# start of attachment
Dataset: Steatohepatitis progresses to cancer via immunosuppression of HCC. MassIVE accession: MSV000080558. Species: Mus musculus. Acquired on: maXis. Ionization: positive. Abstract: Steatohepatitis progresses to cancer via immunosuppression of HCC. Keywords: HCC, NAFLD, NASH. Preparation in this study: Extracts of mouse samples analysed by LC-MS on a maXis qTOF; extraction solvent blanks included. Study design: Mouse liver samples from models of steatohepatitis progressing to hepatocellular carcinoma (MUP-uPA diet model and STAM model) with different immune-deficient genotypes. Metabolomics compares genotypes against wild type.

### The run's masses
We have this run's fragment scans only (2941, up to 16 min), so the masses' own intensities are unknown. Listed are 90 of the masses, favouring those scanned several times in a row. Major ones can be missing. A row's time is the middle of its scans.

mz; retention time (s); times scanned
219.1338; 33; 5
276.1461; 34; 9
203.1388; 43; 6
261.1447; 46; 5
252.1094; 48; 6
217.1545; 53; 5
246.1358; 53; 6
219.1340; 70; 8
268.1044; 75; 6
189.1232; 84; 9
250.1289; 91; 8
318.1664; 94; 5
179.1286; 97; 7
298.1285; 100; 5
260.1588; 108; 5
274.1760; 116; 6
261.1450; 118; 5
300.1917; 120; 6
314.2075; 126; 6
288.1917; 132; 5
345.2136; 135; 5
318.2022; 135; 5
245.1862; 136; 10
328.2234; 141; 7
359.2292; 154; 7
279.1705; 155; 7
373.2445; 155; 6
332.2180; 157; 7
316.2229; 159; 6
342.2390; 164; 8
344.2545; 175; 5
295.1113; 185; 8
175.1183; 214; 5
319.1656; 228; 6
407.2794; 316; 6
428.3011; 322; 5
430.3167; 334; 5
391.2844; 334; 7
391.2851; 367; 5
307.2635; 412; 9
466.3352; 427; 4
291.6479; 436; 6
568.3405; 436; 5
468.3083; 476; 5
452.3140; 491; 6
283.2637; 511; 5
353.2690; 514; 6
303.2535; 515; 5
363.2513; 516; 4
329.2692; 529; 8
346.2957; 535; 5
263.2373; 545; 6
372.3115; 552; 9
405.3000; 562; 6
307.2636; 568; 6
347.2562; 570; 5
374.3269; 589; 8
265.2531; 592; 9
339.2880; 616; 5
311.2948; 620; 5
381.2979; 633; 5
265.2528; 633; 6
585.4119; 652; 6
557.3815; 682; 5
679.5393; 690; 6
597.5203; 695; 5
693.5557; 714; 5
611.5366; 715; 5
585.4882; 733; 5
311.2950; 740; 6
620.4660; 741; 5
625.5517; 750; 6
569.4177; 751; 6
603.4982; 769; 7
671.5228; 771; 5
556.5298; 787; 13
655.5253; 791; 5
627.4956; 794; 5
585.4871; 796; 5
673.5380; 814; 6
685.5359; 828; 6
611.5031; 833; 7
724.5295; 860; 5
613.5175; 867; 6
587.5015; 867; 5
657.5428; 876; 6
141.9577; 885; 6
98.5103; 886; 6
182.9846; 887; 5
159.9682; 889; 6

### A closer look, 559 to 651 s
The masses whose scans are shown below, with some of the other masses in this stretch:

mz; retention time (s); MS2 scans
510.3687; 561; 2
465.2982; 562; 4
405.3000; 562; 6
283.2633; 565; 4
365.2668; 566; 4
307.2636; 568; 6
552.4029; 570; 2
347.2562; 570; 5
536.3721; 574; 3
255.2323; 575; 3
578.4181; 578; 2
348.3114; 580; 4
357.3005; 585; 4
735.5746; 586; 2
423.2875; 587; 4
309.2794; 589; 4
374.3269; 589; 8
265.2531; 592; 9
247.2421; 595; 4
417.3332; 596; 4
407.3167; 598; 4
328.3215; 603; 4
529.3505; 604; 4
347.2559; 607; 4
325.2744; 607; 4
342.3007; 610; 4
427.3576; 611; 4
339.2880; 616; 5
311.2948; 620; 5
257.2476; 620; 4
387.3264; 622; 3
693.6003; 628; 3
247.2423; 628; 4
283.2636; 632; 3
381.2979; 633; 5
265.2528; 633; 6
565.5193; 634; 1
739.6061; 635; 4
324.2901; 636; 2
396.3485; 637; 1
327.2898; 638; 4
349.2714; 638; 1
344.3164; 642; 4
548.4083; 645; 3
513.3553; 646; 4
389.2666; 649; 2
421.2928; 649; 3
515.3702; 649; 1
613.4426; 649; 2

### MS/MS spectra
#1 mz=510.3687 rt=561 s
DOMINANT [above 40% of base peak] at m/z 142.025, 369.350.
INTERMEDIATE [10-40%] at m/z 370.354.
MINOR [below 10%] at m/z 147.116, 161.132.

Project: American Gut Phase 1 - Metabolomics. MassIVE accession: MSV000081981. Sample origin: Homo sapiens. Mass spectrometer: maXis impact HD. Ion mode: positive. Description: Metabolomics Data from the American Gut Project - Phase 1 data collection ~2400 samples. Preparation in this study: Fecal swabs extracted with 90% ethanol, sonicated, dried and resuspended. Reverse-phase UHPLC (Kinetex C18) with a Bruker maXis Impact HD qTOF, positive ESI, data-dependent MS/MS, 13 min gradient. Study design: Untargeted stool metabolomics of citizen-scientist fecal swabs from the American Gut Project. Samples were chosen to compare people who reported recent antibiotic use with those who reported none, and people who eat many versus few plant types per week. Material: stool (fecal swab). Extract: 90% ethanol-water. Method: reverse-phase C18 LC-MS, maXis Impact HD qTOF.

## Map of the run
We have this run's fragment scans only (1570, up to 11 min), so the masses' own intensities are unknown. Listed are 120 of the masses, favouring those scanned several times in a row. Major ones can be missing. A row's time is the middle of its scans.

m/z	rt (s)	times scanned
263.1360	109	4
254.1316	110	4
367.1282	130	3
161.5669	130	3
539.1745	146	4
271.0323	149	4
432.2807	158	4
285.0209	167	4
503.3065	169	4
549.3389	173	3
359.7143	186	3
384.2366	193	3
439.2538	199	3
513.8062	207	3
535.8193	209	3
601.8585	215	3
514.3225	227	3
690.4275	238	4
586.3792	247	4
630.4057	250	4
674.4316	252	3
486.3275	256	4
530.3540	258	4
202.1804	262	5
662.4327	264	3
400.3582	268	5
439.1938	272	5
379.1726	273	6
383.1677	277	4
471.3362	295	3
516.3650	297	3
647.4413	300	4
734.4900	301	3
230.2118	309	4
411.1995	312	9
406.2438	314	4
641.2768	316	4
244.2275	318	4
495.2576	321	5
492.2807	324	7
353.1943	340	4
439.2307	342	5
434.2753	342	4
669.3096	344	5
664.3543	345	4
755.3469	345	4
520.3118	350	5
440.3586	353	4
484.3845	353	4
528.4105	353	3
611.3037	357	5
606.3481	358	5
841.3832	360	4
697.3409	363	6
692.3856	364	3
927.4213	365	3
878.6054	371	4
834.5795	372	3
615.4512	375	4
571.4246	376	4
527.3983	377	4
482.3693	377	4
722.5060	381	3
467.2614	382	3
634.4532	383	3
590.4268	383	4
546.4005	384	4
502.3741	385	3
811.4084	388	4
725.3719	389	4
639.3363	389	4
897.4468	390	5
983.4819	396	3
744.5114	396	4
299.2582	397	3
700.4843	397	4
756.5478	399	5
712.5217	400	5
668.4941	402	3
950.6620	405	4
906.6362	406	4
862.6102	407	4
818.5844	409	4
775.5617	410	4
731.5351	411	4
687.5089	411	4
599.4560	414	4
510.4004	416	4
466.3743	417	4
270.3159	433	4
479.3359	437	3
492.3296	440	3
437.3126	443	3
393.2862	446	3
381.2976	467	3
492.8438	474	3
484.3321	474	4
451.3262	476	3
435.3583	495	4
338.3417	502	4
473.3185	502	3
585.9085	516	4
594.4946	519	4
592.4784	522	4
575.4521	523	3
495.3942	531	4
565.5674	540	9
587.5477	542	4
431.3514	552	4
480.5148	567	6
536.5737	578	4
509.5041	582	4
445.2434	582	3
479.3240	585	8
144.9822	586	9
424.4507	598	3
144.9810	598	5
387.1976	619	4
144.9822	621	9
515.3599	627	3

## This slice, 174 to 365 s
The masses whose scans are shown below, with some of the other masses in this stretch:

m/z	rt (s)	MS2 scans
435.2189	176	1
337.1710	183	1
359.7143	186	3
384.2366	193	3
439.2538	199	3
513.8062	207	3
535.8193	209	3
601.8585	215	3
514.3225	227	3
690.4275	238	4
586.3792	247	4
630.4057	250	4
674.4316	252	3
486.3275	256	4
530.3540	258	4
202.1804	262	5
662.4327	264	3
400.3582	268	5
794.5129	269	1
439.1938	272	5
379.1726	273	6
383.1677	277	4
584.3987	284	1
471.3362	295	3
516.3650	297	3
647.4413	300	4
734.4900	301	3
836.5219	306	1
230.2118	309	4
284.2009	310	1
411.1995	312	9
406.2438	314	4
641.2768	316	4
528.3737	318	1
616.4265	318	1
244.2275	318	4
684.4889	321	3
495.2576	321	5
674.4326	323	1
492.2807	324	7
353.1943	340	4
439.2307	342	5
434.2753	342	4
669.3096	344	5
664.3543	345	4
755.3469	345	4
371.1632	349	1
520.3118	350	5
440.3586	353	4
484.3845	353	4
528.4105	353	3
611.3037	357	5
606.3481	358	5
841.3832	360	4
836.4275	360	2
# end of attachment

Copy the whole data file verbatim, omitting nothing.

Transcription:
Dataset: Steatohepatitis progresses to cancer via immunosuppression of HCC. MassIVE accession: MSV000080558. Species: Mus musculus. Acquired on: maXis. Ionization: positive. Abstract: Steatohepatitis progresses to cancer via immunosuppression of HCC. Keywords: HCC, NAFLD, NASH. Preparation in this study: Extracts of mouse samples analysed by LC-MS on a maXis qTOF; extraction solvent blanks included. Study design: Mouse liver samples from models of steatohepatitis progressing to hepatocellular carcinoma (MUP-uPA diet model and STAM model) with different immune-deficient genotypes. Metabolomics compares genotypes against wild type.

### The run's masses
We have this run's fragment scans only (2941, up to 16 min), so the masses' own intensities are unknown. Listed are 90 of the masses, favouring those scanned several times in a row. Major ones can be missing. A row's time is the middle of its scans.

mz; retention time (s); times scanned
219.1338; 33; 5
276.1461; 34; 9
203.1388; 43; 6
261.1447; 46; 5
252.1094; 48; 6
217.1545; 53; 5
246.1358; 53; 6
219.1340; 70; 8
268.1044; 75; 6
189.1232; 84; 9
250.1289; 91; 8
318.1664; 94; 5
179.1286; 97; 7
298.1285; 100; 5
260.1588; 108; 5
274.1760; 116; 6
261.1450; 118; 5
300.1917; 120; 6
314.2075; 126; 6
288.1917; 132; 5
345.2136; 135; 5
318.2022; 135; 5
245.1862; 136; 10
328.2234; 141; 7
359.2292; 154; 7
279.1705; 155; 7
373.2445; 155; 6
332.2180; 157; 7
316.2229; 159; 6
342.2390; 164; 8
344.2545; 175; 5
295.1113; 185; 8
175.1183; 214; 5
319.1656; 228; 6
407.2794; 316; 6
428.3011; 322; 5
430.3167; 334; 5
391.2844; 334; 7
391.2851; 367; 5
307.2635; 412; 9
466.3352; 427; 4
291.6479; 436; 6
568.3405; 436; 5
468.3083; 476; 5
452.3140; 491; 6
283.2637; 511; 5
353.2690; 514; 6
303.2535; 515; 5
363.2513; 516; 4
329.2692; 529; 8
346.2957; 535; 5
263.2373; 545; 6
372.3115; 552; 9
405.3000; 562; 6
307.2636; 568; 6
347.2562; 570; 5
374.3269; 589; 8
265.2531; 592; 9
339.2880; 616; 5
311.2948; 620; 5
381.2979; 633; 5
265.2528; 633; 6
585.4119; 652; 6
557.3815; 682; 5
679.5393; 690; 6
597.5203; 695; 5
693.5557; 714; 5
611.5366; 715; 5
585.4882; 733; 5
311.2950; 740; 6
620.4660; 741; 5
625.5517; 750; 6
569.4177; 751; 6
603.4982; 769; 7
671.5228; 771; 5
556.5298; 787; 13
655.5253; 791; 5
627.4956; 794; 5
585.4871; 796; 5
673.5380; 814; 6
685.5359; 828; 6
611.5031; 833; 7
724.5295; 860; 5
613.5175; 867; 6
587.5015; 867; 5
657.5428; 876; 6
141.9577; 885; 6
98.5103; 886; 6
182.9846; 887; 5
159.9682; 889; 6

### A closer look, 559 to 651 s
The masses whose scans are shown below, with some of the other masses in this stretch:

mz; retention time (s); MS2 scans
510.3687; 561; 2
465.2982; 562; 4
405.3000; 562; 6
283.2633; 565; 4
365.2668; 566; 4
307.2636; 568; 6
552.4029; 570; 2
347.2562; 570; 5
536.3721; 574; 3
255.2323; 575; 3
578.4181; 578; 2
348.3114; 580; 4
357.3005; 585; 4
735.5746; 586; 2
423.2875; 587; 4
309.2794; 589; 4
374.3269; 589; 8
265.2531; 592; 9
247.2421; 595; 4
417.3332; 596; 4
407.3167; 598; 4
328.3215; 603; 4
529.3505; 604; 4
347.2559; 607; 4
325.2744; 607; 4
342.3007; 610; 4
427.3576; 611; 4
339.2880; 616; 5
311.2948; 620; 5
257.2476; 620; 4
387.3264; 622; 3
693.6003; 628; 3
247.2423; 628; 4
283.2636; 632; 3
381.2979; 633; 5
265.2528; 633; 6
565.5193; 634; 1
739.6061; 635; 4
324.2901; 636; 2
396.3485; 637; 1
327.2898; 638; 4
349.2714; 638; 1
344.3164; 642; 4
548.4083; 645; 3
513.3553; 646; 4
389.2666; 649; 2
421.2928; 649; 3
515.3702; 649; 1
613.4426; 649; 2

### MS/MS spectra
#1 mz=510.3687 rt=561 s
DOMINANT [above 40% of base peak] at m/z 142.025, 369.350.
INTERMEDIATE [10-40%] at m/z 370.354.
MINOR [below 10%] at m/z 147.116, 161.132.

Project: American Gut Phase 1 - Metabolomics. MassIVE accession: MSV000081981. Sample origin: Homo sapiens. Mass spectrometer: maXis impact HD. Ion mode: positive. Description: Metabolomics Data from the American Gut Project - Phase 1 data collection ~2400 samples. Preparation in this study: Fecal swabs extracted with 90% ethanol, sonicated, dried and resuspended. Reverse-phase UHPLC (Kinetex C18) with a Bruker maXis Impact HD qTOF, positive ESI, data-dependent MS/MS, 13 min gradient. Study design: Untargeted stool metabolomics of citizen-scientist fecal swabs from the American Gut Project. Samples were chosen to compare people who reported recent antibiotic use with those who reported none, and people who eat many versus few plant types per week. Material: stool (fecal swab). Extract: 90% ethanol-water. Method: reverse-phase C18 LC-MS, maXis Impact HD qTOF.

## Map of the run
We have this run's fragment scans only (1570, up to 11 min), so the masses' own intensities are unknown. Listed are 120 of the masses, favouring those scanned several times in a row. Major ones can be missing. A row's time is the middle of its scans.

m/z	rt (s)	times scanned
263.1360	109	4
254.1316	110	4
367.1282	130	3
161.5669	130	3
539.1745	146	4
271.0323	149	4
432.2807	158	4
285.0209	167	4
503.3065	169	4
549.3389	173	3
359.7143	186	3
384.2366	193	3
439.2538	199	3
513.8062	207	3
535.8193	209	3
601.8585	215	3
514.3225	227	3
690.4275	238	4
586.3792	247	4
630.4057	250	4
674.4316	252	3
486.3275	256	4
530.3540	258	4
202.1804	262	5
662.4327	264	3
400.3582	268	5
439.1938	272	5
379.1726	273	6
383.1677	277	4
471.3362	295	3
516.3650	297	3
647.4413	300	4
734.4900	301	3
230.2118	309	4
411.1995	312	9
406.2438	314	4
641.2768	316	4
244.2275	318	4
495.2576	321	5
492.2807	324	7
353.1943	340	4
439.2307	342	5
434.2753	342	4
669.3096	344	5
664.3543	345	4
755.3469	345	4
520.3118	350	5
440.3586	353	4
484.3845	353	4
528.4105	353	3
611.3037	357	5
606.3481	358	5
841.3832	360	4
697.3409	363	6
692.3856	364	3
927.4213	365	3
878.6054	371	4
834.5795	372	3
615.4512	375	4
571.4246	376	4
527.3983	377	4
482.3693	377	4
722.5060	381	3
467.2614	382	3
634.4532	383	3
590.4268	383	4
546.4005	384	4
502.3741	385	3
811.4084	388	4
725.3719	389	4
639.3363	389	4
897.4468	390	5
983.4819	396	3
744.5114	396	4
299.2582	397	3
700.4843	397	4
756.5478	399	5
712.5217	400	5
668.4941	402	3
950.6620	405	4
906.6362	406	4
862.6102	407	4
818.5844	409	4
775.5617	410	4
731.5351	411	4
687.5089	411	4
599.4560	414	4
510.4004	416	4
466.3743	417	4
270.3159	433	4
479.3359	437	3
492.3296	440	3
437.3126	443	3
393.2862	446	3
381.2976	467	3
492.8438	474	3
484.3321	474	4
451.3262	476	3
435.3583	495	4
338.3417	502	4
473.3185	502	3
585.9085	516	4
594.4946	519	4
592.4784	522	4
575.4521	523	3
495.3942	531	4
565.5674	540	9
587.5477	542	4
431.3514	552	4
480.5148	567	6
536.5737	578	4
509.5041	582	4
445.2434	582	3
479.3240	585	8
144.9822	586	9
424.4507	598	3
144.9810	598	5
387.1976	619	4
144.9822	621	9
515.3599	627	3

## This slice, 174 to 365 s
The masses whose scans are shown below, with some of the other masses in this stretch:

m/z	rt (s)	MS2 scans
435.2189	176	1
337.1710	183	1
359.7143	186	3
384.2366	193	3
439.2538	199	3
513.8062	207	3
535.8193	209	3
601.8585	215	3
514.3225	227	3
690.4275	238	4
586.3792	247	4
630.4057	250	4
674.4316	252	3
486.3275	256	4
530.3540	258	4
202.1804	262	5
662.4327	264	3
400.3582	268	5
794.5129	269	1
439.1938	272	5
379.1726	273	6
383.1677	277	4
584.3987	284	1
471.3362	295	3
516.3650	297	3
647.4413	300	4
734.4900	301	3
836.5219	306	1
230.2118	309	4
284.2009	310	1
411.1995	312	9
406.2438	314	4
641.2768	316	4
528.3737	318	1
616.4265	318	1
244.2275	318	4
684.4889	321	3
495.2576	321	5
674.4326	323	1
492.2807	324	7
353.1943	340	4
439.2307	342	5
434.2753	342	4
669.3096	344	5
664.3543	345	4
755.3469	345	4
371.1632	349	1
520.3118	350	5
440.3586	353	4
484.3845	353	4
528.4105	353	3
611.3037	357	5
606.3481	358	5
841.3832	360	4
836.4275	360	2